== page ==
Now all roads lead to France and heavy is the tread
Of the living; but the dead returning lightly dance.
Edward Thomas, Roads

Tuesday, May 3, 2016

The Ottoman Endgame
Reviewed by Bryan Alexander

The Ottoman Endgame: 
War, Revolution, and the Making of the Modern Middle East,
1908 – 1923
by Sean McMeekin
Penguin Press, 2015

November 1914: Proclamation of Holy War Read in Constantinople

I came to The Ottoman Endgame in my quest to explore the global reach of WWI — i.e., everything beyond the Western Front. Sean McMeekin's latest book is perfect for this purpose, as it describes the conflict from the Ottoman empire's perspective. The results are impressive: an exciting, well-told, and illuminating narrative history.

This focus requires a somewhat broader perspective than a 1914–1918 battlefield account. McMeekin reaches back to 1900–1914 (indeed, begins in the late 1800s) in order to set up the "sick man of Europe" problematic, and to introduce the crucial Balkan Wars. He also continues the tale beyond 11/11/1918 as he views the Turkish story as bound up with the Russian Civil War, and, of course, carried on through the Turko-Greek War (1919–1922) and Kemal Atatürk's founding of today's Turkish state. There's also a strong if understated pointer to our time, as the book's last line reminds us — "Outside Turkey's borders, the War of the Ottoman Succession [see below] rages on, with no end in sight." (495)

And what a tale unfolds! Students of the First World War are familiar with the fact that it brought down so many empires; McMeekin gives us a front-row seat for the spectacular crash. We see intrigue, betrayal, ambition, disaster, epic struggle, and many, many battles. Not only is the Ottoman Empire destroyed and replaced with a constellation of states still unsettled (to put it mildly) today, but also the Russian Empire collapses into revolution and civil war, Israel's founding starts to move, and the whole, more familiar drama of the Western Front transpires.

A crucial argument in the book is to consider the Ottoman story as not a sideshow, in T E Lawrence's terms, but as "central to both the outbreak of European war in 1914 and the peace settlement that truly ended it." A second claim is that the Ottomans fought better, smarter, and harder than their enemies and much of posterity have given them credit for. Those are ultimately very persuasive arguments, especially given the close connections between the Ottomans and Russia ("Russia, always the prime [external] mover in Ottoman affairs", 286), for the former point.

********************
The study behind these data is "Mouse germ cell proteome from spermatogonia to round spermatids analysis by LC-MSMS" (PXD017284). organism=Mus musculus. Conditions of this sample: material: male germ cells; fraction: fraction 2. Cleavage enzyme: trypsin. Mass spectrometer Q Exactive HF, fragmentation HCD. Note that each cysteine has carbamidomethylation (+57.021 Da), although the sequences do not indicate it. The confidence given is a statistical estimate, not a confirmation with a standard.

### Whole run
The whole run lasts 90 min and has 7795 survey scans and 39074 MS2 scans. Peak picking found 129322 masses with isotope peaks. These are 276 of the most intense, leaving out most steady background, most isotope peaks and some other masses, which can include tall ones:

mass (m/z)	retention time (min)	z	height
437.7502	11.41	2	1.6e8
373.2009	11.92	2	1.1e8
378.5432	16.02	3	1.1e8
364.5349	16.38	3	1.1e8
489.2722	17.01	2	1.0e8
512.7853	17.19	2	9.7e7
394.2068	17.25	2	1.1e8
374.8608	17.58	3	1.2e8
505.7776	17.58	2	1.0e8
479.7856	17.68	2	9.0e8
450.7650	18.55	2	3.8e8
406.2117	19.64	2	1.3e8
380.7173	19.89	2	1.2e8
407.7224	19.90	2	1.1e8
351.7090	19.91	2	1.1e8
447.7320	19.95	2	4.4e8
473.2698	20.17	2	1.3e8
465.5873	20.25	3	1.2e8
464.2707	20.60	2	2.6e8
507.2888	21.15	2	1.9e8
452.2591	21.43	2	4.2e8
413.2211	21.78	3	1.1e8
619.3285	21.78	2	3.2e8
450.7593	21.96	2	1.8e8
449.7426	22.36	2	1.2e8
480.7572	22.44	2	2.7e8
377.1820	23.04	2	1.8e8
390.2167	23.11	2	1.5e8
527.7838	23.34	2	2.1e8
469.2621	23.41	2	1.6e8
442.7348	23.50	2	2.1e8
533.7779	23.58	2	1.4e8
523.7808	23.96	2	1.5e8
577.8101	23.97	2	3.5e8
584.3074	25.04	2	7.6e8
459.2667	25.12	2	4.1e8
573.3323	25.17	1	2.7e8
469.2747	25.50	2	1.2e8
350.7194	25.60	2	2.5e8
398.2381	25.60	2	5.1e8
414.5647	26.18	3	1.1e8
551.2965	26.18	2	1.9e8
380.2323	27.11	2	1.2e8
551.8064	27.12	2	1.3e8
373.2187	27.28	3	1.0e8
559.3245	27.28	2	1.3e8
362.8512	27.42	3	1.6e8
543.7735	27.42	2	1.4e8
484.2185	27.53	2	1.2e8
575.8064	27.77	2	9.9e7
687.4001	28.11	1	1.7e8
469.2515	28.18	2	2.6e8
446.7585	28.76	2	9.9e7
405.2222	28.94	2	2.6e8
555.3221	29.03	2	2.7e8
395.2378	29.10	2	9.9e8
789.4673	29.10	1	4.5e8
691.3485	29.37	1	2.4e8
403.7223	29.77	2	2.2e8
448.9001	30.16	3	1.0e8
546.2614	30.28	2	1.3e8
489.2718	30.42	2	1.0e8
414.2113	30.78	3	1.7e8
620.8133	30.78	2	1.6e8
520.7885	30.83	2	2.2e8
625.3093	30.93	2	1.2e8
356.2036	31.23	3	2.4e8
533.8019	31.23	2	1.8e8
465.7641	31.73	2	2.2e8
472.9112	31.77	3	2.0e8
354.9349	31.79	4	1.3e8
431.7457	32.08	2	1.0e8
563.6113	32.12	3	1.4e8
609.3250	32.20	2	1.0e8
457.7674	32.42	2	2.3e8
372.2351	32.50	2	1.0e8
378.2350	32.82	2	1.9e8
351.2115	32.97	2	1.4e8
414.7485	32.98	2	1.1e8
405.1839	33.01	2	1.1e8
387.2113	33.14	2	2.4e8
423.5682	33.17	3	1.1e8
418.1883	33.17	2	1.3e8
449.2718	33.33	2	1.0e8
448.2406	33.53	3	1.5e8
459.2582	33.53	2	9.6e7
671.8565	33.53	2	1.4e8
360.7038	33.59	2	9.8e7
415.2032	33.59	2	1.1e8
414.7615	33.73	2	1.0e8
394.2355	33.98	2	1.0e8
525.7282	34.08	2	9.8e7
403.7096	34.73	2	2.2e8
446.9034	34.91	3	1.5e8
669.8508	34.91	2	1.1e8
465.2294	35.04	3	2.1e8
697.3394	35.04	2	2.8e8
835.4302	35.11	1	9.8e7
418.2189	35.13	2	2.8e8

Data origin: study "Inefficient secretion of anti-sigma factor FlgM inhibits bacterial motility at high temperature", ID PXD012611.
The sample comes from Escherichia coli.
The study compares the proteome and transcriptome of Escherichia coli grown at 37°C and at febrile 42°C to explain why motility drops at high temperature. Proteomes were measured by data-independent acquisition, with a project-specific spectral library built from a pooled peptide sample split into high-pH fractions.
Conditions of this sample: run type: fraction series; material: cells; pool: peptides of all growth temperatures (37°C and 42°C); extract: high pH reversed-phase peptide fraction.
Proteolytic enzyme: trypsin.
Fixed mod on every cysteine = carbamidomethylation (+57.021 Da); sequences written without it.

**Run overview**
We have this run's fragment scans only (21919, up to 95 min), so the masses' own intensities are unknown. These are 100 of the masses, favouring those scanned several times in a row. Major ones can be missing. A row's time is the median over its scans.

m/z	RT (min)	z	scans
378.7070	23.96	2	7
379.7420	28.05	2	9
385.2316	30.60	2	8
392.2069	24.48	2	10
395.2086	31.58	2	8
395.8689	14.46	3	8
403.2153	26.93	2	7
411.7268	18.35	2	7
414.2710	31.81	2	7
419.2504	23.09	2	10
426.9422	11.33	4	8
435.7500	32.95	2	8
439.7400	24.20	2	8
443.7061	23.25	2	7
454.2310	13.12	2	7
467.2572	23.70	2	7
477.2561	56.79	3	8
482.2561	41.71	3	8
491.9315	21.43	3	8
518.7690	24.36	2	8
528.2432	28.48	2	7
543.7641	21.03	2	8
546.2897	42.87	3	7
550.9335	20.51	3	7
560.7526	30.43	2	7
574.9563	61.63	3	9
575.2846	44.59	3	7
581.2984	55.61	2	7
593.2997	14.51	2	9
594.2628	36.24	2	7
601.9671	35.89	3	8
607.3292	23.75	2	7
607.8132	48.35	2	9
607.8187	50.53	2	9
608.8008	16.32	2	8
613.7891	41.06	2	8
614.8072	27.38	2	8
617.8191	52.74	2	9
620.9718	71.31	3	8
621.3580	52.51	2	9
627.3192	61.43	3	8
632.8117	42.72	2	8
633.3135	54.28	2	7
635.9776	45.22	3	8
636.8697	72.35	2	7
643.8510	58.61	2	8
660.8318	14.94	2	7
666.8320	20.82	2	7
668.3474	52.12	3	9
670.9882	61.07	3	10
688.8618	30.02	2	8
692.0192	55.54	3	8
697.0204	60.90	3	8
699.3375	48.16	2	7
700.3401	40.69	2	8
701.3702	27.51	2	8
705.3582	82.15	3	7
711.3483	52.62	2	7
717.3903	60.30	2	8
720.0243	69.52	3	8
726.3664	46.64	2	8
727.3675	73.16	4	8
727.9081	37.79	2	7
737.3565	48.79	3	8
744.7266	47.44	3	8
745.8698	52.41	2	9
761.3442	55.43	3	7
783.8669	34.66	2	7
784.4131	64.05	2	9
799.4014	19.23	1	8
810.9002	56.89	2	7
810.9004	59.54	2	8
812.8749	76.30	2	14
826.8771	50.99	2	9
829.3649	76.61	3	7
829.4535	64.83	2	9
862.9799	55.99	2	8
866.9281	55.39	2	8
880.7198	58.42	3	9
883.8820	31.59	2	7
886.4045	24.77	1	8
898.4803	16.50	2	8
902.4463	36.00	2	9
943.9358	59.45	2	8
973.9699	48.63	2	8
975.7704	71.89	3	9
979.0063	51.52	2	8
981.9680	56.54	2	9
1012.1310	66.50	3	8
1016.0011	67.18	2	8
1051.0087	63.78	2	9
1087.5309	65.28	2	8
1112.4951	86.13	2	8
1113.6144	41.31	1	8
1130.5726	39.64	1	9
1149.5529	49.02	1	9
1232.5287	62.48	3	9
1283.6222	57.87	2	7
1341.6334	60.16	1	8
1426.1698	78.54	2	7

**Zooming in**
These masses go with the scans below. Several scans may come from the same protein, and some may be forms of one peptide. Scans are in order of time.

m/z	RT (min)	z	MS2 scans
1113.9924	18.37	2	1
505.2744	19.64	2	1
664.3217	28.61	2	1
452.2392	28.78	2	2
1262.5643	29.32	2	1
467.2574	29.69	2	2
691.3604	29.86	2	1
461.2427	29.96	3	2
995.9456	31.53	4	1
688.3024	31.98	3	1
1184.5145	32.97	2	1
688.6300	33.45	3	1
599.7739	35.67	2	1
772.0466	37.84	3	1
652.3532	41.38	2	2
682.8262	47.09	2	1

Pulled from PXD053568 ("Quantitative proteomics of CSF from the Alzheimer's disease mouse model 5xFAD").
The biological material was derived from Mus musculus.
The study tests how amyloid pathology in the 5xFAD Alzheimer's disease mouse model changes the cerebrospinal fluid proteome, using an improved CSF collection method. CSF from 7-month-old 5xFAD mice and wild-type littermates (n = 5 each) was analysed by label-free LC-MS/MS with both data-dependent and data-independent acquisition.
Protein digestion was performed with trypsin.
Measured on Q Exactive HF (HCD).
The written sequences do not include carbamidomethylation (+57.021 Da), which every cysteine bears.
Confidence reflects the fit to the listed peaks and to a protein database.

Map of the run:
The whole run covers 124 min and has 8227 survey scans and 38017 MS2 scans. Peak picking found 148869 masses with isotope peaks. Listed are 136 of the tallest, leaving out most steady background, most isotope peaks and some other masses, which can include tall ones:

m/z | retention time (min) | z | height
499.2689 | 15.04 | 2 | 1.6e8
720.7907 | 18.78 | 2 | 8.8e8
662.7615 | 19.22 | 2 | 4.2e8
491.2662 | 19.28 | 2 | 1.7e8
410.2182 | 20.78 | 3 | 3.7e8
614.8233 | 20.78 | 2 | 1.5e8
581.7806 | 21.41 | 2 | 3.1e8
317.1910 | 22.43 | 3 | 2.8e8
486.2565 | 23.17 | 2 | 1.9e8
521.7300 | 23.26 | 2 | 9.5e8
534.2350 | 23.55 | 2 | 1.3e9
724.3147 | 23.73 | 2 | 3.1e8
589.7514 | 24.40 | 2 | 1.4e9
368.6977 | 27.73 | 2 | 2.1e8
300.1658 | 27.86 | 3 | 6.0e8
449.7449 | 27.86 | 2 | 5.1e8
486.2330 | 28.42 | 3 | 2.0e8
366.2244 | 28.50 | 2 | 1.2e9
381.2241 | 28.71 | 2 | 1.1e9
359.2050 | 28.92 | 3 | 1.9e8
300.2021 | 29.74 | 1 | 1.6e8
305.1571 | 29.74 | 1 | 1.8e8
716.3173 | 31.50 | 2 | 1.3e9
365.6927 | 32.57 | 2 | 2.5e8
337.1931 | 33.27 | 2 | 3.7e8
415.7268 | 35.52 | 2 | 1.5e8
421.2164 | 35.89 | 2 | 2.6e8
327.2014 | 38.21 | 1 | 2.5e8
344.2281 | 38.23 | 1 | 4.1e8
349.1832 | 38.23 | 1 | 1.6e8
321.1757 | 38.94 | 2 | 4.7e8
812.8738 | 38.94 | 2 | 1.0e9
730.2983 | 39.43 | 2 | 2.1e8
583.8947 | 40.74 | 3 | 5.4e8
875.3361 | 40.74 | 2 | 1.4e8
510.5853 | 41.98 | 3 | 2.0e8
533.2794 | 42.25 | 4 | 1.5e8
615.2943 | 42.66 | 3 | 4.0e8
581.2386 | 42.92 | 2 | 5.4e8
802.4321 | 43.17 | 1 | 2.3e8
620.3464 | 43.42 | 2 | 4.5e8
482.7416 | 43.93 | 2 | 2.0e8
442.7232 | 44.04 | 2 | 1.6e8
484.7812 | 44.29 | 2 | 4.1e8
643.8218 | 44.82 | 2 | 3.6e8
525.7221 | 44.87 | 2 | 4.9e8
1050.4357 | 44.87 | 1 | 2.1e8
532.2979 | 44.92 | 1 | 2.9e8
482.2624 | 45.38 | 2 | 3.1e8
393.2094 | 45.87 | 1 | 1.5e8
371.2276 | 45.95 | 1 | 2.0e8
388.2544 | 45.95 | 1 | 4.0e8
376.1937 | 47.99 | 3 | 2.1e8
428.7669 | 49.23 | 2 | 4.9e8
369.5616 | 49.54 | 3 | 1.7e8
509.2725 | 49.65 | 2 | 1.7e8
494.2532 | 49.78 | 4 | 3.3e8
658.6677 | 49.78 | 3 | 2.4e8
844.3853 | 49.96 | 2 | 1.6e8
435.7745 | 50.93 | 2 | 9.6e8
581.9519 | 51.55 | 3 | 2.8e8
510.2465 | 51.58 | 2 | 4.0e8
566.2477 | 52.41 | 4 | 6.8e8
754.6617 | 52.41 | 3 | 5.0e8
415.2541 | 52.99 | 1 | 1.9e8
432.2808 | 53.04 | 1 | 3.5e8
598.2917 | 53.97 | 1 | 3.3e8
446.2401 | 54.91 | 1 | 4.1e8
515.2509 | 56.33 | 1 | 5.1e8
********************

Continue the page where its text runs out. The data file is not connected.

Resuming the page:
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Ottoman Endgame offers some intriguing perspectives on the first World War. It suggests reviewing the Middle Eastern theater (plus the Macedonian and Russian) as a War of the Ottoman Succession (xx, 483). There's the possibility of WWI breaking out in 1912, as the great powers maneuvered around the First Balkan War, which makes for a fascinating counterfactual. McMeekin, no fan of T E Lawrence, nevertheless picks up Lawrence's call for the British to land in the Ottoman realm, not at Gallipoli, but at Alexandretta (173ff), arguing that such a campaign might have been far more effective for the Entente than the disaster (or, from the Ottoman perspective, glorious victory) of Gallipoli. Speaking of Gallipoli, the book raises the possibility that a Russian attack on Constantinople (which had been promised) during the Entente's bloody campaign might have collapsed the Ottomans as early as 1915 (216ff). Speaking of Lawrence of Arabia, McMeekin falls squarely into the skeptic's camp. Ottoman Endgame portrays Lawrence as a bungling tactician, "an ineffective liaison officer" (416), a bag man for British imperial cash (according to "a Bedouin sheikh...'He was the man with the gold,'" 361), a maker of myths about himself. Two days after the fall of Damascus, to which his only contribution was to be chauffeured into town afterwards in a Rolls-Royce sedan (the Blue Mist), Lawrence asked [General] Allenby for permission to return to England, where he returned to begin composing his own legend (404n). McMeekin lets us revisit and understand familiar events in new contexts. The Allied attempt on Gallipoli makes more sense considered alongside the other Ottoman battles at the same time, in Suez, Mesopotamia, and the Caucasus. The Young Turks and their maneuvers are more rational in their domestic setting. Sykes-Picot (or Sazonov-Sykes-Picot) appears more ramshackle that I recall, as well as more centered on Russian aspirations. British prime minister Lloyd George comes off as a dangerous fumbler. The Armenian genocide occurs in the midst of several military campaigns, rather than on its own. Ottoman Endgame also draws attention to under-appreciated or simply forgotten aspects of WWI, such as the Battle of Dilman (1915), which helped the Russians drive deeply into the eastern empire (227), and Wilhelm Souchon's brilliant escapades with the SMS Goeben. I was impressed that a second great battle took place in 1915 on the world historic site of Manzikert, almost a thousand years after the first one.